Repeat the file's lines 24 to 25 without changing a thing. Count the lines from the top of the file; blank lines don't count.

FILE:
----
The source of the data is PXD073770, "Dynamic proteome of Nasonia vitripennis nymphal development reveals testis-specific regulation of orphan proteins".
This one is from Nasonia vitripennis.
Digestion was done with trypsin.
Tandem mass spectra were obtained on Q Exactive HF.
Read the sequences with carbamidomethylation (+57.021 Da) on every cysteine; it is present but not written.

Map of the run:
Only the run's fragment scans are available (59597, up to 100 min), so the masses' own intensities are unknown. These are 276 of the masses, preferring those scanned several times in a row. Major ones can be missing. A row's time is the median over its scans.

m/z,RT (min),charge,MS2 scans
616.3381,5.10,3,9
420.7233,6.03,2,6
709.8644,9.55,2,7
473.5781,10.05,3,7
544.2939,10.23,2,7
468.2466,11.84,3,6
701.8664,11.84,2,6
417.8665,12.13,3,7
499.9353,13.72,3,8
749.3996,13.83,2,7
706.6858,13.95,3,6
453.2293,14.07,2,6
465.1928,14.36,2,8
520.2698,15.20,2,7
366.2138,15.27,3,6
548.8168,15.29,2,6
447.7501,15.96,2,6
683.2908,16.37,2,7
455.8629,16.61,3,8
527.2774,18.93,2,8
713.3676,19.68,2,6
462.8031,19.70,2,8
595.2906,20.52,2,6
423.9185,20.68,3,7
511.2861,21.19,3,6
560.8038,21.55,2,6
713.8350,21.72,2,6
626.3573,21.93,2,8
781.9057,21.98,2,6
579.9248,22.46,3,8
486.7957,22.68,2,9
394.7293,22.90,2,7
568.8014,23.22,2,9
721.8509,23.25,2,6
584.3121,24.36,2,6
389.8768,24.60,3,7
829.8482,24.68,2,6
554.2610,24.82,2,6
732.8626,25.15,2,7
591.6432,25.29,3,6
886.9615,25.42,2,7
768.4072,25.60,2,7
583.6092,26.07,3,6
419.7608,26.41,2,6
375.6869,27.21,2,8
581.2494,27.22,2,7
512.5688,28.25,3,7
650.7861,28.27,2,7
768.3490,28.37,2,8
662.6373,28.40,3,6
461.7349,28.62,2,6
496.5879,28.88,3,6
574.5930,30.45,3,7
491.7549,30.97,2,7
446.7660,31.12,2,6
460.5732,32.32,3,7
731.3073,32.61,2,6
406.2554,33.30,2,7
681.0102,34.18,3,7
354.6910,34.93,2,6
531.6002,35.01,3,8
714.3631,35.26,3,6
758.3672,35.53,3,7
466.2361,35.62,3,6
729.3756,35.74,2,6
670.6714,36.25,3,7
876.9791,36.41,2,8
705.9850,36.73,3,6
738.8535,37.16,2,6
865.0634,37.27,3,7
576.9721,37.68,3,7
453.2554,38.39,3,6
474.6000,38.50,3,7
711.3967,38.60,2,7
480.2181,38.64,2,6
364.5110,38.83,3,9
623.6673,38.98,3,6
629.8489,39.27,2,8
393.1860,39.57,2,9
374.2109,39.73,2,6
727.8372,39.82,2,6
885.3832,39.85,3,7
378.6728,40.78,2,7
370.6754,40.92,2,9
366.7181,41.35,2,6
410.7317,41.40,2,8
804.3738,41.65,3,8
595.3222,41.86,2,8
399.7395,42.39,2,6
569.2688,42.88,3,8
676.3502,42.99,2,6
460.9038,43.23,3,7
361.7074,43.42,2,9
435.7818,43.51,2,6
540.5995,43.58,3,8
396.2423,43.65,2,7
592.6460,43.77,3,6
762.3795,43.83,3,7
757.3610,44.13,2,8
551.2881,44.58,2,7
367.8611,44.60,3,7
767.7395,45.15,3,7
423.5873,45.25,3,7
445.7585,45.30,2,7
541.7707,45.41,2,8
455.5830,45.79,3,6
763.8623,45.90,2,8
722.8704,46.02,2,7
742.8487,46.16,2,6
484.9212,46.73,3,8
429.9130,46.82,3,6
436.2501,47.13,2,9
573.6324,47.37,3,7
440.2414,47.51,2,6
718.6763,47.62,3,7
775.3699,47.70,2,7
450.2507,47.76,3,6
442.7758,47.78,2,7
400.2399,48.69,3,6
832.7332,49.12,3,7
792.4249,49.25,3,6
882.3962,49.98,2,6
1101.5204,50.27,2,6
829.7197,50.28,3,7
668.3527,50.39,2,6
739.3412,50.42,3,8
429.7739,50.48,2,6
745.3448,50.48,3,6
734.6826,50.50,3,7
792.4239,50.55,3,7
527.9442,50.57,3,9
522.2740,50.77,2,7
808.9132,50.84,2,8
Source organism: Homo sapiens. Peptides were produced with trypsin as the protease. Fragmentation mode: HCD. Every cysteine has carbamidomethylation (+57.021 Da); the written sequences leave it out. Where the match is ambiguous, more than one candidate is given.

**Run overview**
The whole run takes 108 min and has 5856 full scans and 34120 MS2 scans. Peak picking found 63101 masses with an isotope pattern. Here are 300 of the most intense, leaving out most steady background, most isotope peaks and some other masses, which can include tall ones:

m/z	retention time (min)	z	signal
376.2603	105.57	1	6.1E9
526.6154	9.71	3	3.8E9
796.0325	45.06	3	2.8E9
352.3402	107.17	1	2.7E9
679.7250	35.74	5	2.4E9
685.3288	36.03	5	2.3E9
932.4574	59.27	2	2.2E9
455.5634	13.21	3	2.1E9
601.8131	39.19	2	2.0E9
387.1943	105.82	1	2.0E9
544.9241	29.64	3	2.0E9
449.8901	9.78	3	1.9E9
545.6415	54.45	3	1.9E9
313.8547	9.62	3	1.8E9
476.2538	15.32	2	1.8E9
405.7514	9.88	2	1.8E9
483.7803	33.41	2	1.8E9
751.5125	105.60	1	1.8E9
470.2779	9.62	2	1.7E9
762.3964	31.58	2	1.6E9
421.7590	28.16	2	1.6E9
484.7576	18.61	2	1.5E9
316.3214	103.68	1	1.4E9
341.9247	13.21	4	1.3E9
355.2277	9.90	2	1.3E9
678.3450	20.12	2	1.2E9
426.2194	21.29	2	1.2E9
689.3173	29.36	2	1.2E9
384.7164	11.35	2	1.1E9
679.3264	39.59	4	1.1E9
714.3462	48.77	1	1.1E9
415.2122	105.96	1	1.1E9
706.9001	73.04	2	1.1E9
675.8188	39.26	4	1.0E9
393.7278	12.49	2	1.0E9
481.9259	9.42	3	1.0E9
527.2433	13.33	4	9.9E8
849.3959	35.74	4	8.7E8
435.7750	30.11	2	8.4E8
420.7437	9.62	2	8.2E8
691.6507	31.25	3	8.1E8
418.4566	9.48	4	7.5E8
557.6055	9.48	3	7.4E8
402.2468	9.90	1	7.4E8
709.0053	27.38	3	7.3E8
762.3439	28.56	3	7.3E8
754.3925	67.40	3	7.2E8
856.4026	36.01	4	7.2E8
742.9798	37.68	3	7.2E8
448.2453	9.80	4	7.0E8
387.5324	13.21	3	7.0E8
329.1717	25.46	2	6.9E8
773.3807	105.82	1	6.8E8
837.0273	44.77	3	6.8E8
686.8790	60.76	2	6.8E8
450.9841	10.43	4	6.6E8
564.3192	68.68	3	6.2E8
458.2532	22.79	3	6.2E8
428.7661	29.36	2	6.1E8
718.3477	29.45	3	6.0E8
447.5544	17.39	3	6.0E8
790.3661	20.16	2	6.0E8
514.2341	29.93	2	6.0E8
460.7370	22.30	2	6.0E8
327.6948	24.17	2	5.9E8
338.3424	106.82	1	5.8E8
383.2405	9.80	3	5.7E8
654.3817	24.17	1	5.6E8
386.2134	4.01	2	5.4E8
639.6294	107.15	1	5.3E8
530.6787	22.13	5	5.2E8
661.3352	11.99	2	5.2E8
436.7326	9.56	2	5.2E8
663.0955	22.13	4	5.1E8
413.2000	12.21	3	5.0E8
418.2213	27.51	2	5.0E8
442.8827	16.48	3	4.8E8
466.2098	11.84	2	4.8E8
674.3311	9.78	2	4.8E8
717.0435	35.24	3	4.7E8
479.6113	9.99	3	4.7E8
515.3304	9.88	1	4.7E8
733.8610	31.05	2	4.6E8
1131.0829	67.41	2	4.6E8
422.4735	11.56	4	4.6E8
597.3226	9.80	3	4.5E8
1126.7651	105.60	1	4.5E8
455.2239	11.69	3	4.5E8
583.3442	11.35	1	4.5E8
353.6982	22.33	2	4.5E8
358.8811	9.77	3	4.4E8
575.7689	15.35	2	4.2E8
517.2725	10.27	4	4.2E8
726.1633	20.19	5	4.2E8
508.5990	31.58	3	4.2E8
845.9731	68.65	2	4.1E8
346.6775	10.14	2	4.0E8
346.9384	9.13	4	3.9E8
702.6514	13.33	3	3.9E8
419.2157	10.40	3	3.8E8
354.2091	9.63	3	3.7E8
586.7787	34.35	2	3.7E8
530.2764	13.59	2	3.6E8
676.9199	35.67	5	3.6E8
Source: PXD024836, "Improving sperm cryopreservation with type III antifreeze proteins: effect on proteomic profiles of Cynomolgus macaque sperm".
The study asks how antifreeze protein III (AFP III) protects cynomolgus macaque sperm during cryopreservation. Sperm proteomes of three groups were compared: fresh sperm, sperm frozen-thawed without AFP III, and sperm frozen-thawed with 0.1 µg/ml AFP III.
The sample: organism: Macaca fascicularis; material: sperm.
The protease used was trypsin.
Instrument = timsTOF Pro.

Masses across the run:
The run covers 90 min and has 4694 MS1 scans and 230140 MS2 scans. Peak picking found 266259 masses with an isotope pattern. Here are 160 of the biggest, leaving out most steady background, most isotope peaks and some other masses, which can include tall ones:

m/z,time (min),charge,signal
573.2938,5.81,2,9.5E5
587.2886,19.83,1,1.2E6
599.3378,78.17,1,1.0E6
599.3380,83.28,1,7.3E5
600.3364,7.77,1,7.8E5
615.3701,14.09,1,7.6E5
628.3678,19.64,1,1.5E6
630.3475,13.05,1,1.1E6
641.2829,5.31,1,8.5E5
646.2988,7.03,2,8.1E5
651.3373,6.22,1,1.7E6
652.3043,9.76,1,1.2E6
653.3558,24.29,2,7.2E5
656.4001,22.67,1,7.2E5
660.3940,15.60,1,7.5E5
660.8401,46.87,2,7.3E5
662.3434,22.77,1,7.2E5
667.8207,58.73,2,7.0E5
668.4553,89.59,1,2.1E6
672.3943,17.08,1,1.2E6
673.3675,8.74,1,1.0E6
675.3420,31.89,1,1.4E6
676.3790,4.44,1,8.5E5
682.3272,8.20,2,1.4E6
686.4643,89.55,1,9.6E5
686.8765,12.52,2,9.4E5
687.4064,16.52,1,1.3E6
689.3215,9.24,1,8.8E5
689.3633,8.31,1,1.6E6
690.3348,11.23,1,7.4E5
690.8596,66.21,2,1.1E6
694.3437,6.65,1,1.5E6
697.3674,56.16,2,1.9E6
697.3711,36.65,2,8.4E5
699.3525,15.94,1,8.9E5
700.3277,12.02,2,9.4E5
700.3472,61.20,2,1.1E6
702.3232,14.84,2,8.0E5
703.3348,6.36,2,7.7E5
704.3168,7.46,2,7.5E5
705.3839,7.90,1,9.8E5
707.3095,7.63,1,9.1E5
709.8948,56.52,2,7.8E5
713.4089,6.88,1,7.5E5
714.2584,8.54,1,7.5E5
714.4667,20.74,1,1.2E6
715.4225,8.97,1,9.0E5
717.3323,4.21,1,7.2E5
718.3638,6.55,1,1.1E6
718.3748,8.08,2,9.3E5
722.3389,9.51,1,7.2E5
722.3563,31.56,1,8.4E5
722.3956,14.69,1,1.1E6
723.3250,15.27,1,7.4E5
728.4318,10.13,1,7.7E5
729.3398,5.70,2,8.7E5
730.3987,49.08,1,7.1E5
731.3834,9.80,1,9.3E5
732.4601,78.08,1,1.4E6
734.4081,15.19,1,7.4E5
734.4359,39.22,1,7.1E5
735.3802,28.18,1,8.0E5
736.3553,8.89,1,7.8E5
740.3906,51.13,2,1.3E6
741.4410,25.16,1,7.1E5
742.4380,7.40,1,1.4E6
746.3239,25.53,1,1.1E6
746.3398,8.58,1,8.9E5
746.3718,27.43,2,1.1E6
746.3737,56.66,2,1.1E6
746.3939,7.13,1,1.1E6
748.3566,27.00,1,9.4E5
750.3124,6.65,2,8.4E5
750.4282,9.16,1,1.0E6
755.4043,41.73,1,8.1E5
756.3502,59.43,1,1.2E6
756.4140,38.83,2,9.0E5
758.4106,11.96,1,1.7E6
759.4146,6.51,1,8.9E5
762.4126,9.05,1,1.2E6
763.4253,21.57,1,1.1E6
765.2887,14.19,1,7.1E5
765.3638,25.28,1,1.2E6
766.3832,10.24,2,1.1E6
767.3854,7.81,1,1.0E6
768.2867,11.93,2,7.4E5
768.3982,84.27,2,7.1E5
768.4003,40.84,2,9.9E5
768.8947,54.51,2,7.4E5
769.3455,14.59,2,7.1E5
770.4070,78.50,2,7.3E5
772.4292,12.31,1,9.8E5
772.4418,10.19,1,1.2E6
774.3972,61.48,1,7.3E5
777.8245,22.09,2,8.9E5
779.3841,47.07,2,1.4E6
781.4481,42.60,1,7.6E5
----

548.8168,15.29,2,6
447.7501,15.96,2,6